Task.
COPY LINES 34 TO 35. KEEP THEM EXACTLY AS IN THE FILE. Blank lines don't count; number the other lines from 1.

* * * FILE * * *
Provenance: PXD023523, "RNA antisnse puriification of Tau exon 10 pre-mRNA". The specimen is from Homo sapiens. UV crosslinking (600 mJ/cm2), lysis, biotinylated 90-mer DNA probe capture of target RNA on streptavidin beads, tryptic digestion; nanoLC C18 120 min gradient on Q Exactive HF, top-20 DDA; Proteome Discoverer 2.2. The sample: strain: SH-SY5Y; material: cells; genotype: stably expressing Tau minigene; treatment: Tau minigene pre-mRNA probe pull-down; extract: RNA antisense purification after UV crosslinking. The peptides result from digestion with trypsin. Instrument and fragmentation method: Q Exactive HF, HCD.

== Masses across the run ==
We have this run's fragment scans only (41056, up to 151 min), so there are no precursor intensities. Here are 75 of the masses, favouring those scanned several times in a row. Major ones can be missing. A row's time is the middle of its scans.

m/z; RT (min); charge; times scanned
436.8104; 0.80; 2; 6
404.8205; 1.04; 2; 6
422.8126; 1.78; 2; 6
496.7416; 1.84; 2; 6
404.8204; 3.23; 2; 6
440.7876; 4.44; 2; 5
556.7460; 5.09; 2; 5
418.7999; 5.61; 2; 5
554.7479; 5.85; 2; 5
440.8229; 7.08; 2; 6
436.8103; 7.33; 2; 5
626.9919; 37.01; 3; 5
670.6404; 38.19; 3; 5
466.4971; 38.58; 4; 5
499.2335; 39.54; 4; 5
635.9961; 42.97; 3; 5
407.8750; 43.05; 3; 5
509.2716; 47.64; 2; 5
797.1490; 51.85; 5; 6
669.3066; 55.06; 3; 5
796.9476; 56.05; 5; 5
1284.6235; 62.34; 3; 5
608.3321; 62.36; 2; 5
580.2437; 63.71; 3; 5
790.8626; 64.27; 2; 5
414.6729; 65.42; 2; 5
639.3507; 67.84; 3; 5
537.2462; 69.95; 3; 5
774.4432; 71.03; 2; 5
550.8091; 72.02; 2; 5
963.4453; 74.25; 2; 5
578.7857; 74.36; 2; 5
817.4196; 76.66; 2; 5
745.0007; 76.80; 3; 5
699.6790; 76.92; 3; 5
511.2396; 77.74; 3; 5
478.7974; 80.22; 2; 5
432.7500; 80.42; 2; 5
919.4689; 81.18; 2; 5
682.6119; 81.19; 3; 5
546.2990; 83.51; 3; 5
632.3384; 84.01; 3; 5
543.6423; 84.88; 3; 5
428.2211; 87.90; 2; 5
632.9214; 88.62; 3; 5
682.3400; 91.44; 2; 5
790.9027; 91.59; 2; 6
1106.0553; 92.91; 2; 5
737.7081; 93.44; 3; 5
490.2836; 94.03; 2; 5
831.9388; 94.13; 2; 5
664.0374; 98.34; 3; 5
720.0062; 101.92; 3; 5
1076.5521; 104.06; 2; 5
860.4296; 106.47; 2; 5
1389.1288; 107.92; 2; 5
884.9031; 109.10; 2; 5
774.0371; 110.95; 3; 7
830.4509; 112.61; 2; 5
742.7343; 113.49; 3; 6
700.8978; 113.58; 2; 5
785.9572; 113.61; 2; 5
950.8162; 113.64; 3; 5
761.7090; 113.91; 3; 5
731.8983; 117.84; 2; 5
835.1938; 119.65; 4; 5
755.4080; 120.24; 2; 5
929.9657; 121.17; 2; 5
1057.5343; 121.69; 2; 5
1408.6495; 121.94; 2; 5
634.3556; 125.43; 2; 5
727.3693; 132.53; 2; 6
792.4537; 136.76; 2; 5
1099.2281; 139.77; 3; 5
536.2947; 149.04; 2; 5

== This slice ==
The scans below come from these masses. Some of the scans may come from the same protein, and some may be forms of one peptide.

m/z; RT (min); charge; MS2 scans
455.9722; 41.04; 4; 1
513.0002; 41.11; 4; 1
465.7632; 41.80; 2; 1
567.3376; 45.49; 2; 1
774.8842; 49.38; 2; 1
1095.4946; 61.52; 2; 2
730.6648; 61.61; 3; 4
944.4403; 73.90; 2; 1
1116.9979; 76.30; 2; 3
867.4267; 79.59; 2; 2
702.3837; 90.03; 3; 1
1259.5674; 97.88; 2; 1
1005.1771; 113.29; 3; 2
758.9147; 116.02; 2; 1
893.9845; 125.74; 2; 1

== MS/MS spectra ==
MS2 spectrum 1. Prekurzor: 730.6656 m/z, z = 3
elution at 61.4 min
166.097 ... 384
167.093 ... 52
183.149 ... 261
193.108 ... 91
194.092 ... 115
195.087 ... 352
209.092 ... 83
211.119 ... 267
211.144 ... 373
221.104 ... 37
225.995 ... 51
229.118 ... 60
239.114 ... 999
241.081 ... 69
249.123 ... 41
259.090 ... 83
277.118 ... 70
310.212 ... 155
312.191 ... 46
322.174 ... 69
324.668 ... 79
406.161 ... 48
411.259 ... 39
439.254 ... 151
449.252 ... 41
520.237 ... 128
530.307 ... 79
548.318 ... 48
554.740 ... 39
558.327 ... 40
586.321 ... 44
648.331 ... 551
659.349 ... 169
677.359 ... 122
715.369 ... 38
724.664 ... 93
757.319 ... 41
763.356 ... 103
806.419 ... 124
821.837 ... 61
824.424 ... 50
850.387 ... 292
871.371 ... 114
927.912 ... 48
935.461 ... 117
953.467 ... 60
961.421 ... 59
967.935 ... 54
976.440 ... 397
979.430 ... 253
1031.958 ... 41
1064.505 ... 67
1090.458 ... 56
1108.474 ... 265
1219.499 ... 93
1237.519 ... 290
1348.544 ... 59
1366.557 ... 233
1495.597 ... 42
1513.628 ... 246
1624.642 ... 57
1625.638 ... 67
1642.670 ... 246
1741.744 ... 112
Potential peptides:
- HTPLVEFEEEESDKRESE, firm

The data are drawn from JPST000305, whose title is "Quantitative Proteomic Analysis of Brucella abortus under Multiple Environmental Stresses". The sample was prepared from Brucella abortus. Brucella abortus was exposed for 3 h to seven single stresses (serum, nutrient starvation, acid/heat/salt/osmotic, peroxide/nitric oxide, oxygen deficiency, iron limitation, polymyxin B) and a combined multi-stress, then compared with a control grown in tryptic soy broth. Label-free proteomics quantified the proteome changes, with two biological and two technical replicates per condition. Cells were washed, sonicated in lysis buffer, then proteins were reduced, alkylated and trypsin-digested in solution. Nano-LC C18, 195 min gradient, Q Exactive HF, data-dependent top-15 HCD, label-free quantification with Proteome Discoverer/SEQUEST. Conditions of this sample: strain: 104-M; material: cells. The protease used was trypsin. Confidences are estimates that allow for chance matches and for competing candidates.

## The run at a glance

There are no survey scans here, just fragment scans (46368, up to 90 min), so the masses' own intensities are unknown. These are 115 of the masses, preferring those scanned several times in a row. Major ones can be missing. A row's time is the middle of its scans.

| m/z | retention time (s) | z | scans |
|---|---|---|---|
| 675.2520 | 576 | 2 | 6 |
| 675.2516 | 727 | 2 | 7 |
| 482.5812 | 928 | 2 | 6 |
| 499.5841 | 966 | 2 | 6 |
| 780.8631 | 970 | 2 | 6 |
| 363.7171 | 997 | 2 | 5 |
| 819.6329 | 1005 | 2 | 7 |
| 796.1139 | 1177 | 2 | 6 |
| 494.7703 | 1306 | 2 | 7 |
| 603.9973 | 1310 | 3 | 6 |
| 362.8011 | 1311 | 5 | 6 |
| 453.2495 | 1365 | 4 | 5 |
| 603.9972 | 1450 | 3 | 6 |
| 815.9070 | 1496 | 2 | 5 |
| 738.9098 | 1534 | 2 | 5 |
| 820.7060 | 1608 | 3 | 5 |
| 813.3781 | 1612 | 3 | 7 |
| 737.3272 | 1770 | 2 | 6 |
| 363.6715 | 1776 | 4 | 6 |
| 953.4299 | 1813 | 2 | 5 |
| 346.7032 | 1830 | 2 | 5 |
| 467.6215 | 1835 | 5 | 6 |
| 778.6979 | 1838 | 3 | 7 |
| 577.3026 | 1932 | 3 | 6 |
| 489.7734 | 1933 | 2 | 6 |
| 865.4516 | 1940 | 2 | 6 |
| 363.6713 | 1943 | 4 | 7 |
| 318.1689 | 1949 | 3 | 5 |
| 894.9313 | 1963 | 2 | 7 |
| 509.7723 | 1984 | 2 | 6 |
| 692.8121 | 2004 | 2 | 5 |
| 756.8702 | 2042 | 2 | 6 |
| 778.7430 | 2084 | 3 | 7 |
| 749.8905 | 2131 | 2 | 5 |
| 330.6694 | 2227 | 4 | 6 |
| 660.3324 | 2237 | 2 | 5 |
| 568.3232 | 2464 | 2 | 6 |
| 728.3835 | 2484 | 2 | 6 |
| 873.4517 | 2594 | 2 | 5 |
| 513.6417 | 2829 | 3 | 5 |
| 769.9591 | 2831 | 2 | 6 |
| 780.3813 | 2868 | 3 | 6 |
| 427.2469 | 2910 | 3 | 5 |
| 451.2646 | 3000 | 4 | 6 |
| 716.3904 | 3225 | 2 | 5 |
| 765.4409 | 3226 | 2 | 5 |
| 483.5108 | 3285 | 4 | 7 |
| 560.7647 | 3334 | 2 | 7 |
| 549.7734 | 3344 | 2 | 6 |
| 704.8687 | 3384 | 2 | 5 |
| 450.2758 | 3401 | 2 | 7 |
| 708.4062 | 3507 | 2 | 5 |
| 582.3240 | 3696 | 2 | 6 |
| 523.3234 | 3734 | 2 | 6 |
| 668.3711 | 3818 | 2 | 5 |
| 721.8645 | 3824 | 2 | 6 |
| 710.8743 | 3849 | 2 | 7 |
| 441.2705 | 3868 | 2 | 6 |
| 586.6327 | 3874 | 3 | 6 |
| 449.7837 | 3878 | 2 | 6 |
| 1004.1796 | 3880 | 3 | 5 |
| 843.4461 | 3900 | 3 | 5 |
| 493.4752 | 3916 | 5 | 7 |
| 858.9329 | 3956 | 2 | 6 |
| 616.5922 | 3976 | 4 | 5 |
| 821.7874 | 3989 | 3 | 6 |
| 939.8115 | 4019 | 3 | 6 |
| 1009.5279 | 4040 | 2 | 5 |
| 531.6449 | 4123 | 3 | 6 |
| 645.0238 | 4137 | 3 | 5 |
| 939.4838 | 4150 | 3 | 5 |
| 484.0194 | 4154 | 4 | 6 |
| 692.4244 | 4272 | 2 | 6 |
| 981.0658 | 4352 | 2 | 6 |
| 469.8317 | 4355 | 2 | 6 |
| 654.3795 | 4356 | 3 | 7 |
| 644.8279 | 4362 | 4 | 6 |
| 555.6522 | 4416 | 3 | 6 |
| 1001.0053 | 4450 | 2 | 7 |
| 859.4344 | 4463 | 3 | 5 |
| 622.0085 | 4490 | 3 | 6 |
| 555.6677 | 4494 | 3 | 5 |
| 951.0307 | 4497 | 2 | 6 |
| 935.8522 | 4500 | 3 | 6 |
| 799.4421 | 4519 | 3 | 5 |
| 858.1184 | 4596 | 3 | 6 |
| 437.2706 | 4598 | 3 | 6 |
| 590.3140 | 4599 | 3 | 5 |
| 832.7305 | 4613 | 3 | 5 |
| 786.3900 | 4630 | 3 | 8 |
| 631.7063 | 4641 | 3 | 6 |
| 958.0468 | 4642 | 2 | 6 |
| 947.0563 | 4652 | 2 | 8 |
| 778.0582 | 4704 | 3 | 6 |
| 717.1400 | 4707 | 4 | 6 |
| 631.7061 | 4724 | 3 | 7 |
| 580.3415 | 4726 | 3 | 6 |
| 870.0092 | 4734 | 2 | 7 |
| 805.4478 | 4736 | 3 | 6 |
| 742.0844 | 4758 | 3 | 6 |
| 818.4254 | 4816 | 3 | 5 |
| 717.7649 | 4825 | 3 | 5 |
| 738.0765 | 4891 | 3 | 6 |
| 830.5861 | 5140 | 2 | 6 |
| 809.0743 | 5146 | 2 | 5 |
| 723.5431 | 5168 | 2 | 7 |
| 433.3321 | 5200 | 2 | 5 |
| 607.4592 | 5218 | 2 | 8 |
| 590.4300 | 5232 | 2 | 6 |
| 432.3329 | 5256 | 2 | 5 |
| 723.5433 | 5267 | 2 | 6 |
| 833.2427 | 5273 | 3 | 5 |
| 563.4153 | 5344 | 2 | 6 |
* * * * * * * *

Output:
550.8091; 72.02; 2; 5
963.4453; 74.25; 2; 5